The new levy will come into force in 2018 with two bands – one band for drinks with a total sugar content above 5g and below 8g per 100ml and a second higher rate band for those 8g per 100ml or above. Pure fruit juices and milk-based drinks are excluded from this levy. The Chancellor has announced that the income generated from the new levy will go towards school sports programmes.
Duncan Selbie, Chief Executive of Public Health England, praised the move, saying: “A sugary drinks levy is fabulous news for children and families in helping them to cut back on sugar. This will reduce the risks of obesity, tooth decay and other life threatening diseases. This is public health in action and a great foundation ahead of the child obesity strategy later this summer.
“A levy or tax was one of eight recommendations from PHE’s evidence review on sugar reduction and is a stunning early indication of the Government’s commitment to reducing child obesity. The Chancellor has firmly set this in the context of every child having the right to a good start to life, especially good that the money raised will be used to boost funding for school based exercise and sport.”
The British Dietetics Association (BDA) also welcomed the move but feels it should be part of a wide range of public policies and meansures to reduce the frequency and amount of sugary drinks consumed by children and adolescents. They believe education programmes will be beneficial in reducing the intake of sugar sweetened beverages, and encourage the use of the levy funding to assist with such programmes.
Professor Neena Modi, President of the Royal College of Paediatrics and Child Health also called for the levy to be part of wider measures. She said, “I’m delighted that at a time when 3 children in every classroom are overweight or obese, Government has taken heed of the grave dangers of childhood obesity on life-long health and announced a sugar levy on sweetened drinks. Our poll of the British people last year showed there was majority support for such a measure. I applaud this step as a powerful message that will underline to the world that the UK intends to show global leadership in tackling childhood obesity.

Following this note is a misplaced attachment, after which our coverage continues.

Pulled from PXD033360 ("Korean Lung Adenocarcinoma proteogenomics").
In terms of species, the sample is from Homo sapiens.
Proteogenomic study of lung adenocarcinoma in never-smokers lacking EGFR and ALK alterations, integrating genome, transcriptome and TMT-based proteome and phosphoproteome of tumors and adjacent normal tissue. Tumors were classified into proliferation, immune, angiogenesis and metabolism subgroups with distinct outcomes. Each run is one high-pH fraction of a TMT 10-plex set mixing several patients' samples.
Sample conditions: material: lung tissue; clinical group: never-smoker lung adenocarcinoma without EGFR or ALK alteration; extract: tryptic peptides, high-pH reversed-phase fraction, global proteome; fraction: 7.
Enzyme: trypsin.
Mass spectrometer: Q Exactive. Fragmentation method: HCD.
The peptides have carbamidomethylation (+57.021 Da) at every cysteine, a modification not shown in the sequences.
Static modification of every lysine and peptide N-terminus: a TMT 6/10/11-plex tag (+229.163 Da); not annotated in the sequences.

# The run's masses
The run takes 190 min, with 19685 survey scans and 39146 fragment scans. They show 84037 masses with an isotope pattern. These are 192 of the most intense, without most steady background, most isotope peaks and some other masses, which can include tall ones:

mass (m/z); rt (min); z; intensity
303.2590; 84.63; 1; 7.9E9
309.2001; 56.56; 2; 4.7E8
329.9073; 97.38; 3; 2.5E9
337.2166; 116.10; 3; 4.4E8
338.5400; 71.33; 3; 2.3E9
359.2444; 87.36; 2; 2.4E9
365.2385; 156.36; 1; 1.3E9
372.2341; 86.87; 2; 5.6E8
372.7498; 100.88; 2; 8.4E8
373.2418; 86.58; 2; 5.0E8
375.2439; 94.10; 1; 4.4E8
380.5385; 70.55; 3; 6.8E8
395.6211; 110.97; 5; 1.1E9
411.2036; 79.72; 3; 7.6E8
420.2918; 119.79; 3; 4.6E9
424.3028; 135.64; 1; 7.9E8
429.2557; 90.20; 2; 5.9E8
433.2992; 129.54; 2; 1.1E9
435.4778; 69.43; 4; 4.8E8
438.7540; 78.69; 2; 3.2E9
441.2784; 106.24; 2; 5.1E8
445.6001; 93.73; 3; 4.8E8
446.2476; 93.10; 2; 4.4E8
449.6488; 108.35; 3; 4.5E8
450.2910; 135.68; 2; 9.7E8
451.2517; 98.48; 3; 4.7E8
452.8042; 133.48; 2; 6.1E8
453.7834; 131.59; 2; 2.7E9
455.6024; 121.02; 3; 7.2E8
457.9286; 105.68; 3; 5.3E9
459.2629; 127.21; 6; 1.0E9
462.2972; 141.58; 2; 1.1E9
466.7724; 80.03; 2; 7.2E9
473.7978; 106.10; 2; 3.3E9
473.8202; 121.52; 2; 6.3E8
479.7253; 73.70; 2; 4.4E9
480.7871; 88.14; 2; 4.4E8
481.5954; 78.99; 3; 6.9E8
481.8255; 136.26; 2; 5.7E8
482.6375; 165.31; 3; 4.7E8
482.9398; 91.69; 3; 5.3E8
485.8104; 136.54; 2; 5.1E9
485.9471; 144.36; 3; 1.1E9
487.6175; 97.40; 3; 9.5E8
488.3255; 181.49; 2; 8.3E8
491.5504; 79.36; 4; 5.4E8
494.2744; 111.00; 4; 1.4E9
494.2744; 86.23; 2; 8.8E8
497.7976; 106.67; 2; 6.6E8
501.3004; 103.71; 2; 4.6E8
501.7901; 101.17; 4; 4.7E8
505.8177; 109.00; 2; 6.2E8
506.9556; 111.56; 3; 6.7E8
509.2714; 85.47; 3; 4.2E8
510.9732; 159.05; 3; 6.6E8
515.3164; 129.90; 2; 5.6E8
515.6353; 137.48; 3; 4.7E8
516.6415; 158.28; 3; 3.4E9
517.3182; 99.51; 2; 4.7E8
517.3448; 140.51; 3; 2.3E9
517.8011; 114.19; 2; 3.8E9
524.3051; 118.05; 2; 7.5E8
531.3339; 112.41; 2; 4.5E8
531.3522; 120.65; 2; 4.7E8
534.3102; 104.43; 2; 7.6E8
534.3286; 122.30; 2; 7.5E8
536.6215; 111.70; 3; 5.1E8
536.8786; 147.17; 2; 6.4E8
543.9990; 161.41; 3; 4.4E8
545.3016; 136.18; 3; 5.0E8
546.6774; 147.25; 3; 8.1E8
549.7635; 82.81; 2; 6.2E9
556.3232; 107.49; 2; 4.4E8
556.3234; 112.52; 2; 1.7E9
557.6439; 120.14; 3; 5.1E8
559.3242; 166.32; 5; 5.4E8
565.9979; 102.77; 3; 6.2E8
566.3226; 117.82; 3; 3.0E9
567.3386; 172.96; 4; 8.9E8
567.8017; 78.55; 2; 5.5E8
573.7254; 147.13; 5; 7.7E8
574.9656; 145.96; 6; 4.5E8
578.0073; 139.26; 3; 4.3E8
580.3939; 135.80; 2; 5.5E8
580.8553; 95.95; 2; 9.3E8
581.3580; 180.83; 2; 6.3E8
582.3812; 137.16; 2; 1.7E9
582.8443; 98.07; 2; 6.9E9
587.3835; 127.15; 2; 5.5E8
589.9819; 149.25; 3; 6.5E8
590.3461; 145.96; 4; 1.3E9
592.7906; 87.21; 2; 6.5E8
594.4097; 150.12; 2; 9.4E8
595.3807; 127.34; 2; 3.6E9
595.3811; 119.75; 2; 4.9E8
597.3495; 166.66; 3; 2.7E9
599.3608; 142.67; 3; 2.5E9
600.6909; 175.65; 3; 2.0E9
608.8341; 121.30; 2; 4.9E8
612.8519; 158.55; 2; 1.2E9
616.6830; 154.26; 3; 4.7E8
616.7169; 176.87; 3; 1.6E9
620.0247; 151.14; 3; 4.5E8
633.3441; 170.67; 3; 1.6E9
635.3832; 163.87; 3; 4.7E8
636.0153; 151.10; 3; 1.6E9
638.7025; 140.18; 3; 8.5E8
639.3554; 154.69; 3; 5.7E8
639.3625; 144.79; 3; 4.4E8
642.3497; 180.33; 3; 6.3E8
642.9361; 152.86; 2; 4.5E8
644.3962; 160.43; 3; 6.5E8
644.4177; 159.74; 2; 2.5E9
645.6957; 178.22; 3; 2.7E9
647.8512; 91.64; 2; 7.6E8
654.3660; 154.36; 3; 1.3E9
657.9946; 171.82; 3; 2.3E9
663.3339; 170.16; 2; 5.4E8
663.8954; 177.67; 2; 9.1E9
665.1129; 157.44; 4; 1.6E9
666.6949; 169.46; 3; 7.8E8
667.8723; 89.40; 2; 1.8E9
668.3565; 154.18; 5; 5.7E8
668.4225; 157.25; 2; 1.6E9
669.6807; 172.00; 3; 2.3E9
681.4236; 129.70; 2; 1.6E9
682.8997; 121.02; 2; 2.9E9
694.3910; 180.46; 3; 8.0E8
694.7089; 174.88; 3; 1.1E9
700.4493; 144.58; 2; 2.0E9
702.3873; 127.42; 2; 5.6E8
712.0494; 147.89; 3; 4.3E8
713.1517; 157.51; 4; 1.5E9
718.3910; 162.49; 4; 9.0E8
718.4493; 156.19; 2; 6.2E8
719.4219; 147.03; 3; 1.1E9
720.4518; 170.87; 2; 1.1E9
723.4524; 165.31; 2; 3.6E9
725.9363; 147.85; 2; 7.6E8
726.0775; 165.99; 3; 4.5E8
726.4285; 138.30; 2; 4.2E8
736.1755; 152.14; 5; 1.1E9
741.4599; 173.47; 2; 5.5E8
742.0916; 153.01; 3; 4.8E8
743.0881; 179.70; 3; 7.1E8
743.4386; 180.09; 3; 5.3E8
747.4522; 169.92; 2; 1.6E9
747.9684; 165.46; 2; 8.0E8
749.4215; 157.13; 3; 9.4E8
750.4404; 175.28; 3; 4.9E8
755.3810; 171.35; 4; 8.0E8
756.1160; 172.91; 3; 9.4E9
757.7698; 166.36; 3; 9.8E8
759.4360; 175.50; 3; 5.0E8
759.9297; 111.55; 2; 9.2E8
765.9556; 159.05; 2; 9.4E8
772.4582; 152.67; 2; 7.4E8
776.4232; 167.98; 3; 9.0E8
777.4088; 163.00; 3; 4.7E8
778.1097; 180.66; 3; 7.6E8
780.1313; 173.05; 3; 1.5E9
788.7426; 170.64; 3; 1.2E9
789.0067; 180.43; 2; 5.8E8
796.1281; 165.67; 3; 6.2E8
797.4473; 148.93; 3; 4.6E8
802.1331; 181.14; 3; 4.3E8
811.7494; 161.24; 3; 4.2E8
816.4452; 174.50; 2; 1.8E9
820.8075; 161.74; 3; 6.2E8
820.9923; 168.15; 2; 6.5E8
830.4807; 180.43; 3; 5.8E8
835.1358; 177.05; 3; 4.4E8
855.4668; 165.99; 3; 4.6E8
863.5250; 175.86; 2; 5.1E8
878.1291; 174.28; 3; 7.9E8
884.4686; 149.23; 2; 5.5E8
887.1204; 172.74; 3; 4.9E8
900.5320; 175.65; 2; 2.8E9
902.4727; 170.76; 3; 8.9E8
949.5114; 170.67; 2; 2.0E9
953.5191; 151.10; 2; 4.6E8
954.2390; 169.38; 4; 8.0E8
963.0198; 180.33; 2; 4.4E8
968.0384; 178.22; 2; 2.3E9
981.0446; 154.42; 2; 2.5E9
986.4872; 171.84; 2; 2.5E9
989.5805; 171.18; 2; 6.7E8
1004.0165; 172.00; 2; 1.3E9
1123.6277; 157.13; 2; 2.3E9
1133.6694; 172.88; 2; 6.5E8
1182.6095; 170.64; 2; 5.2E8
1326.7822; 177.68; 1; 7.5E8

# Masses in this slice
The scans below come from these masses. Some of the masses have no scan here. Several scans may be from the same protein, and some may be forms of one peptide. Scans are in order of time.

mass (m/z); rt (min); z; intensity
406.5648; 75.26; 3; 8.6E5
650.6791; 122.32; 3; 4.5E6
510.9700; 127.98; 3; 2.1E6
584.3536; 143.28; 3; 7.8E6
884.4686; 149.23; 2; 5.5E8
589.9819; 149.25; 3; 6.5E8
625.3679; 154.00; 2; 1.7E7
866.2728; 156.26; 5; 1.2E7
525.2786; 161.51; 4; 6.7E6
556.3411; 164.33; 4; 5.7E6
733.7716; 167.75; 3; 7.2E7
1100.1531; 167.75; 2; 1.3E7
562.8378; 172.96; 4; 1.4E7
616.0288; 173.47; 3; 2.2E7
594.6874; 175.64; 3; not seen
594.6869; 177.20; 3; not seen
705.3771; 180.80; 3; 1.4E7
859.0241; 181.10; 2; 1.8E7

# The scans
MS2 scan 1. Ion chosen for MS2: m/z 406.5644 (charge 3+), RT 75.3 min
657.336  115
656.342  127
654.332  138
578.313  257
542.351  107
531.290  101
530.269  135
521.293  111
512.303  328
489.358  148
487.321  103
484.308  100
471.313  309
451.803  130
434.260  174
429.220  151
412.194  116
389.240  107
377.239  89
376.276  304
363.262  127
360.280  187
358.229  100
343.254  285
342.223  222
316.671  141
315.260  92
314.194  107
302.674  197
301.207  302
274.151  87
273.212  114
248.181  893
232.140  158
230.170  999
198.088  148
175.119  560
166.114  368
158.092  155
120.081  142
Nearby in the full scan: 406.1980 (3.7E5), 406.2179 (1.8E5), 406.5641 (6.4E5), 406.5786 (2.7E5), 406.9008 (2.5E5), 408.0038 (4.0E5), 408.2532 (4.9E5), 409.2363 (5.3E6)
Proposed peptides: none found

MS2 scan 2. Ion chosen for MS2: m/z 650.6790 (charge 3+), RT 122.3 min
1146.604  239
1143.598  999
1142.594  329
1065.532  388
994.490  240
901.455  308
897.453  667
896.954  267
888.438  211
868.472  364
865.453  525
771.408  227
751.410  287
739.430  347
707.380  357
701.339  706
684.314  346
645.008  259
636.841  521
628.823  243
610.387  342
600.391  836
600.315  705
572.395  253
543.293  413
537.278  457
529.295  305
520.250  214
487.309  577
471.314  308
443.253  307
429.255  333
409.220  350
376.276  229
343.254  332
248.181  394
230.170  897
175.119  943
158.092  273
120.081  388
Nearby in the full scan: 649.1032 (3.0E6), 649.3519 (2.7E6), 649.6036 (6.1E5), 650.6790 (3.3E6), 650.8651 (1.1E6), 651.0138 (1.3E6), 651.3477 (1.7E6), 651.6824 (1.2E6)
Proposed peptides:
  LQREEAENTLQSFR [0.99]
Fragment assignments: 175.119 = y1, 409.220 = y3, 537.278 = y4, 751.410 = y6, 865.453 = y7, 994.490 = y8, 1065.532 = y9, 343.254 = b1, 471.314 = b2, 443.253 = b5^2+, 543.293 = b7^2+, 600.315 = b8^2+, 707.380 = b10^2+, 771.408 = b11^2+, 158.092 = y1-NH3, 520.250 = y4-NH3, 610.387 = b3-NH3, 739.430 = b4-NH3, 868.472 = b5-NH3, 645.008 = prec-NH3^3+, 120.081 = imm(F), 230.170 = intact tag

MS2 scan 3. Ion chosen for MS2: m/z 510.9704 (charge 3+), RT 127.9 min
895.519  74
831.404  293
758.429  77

“It’s good to see the levy will help improve children’s sports facilities, but I urge Government to also consider the other measures we’ve advocated. In particular I would like to see research addressing measures to reduce childhood obesity risks that arise in the womb during pregnancy, and in infancy. The more we know about underlying causes, the better we can prevent the problem.
“It is also imperative that the impact of the sugar tax is rigorously evaluated so that other countries can learn from the UK’s vision. Obesity currently costs the British taxpayer an estimated £4.6bn a year, but more relevant is the incalculable harm being done by this to children worldwide. This is an excellent start and I look forward to further strong and decisive action from Government in the upcoming Children’s Obesity Strategy. ”
However, the move isn’t without its critics. The British Soft Drinks Association (BSDA) expressed their strong disapproval. Gavin Partington, their Director General, said: “We are extremely disappointed by the Government’s decision to hit the only category in the food and drink sector which has consistently reduced sugar intake in recent years - down 13.6% since 2012. We are the only category with an ambitious plan for the years ahead – in 2015 we agreed a calorie reduction goal of 20% by 2020.”
Ian Wright CBE, Director General of the Food and Drink Federation (FDF), also raised concerns, saying ‘ For nearly a year we have waited for a holistic strategy to tackle obesity. What we've got today instead is a piece of political theatre.
“The imposition of this tax will, sadly, result in less innovation and product reformulation, and for some manufacturers is certain to cost jobs. Nor will it make a difference to obesity. Many of those singled out today by the Chancellor have been at the forefront of efforts to provide consumers with healthy choices. The industry will now ask whether such efforts are still affordable."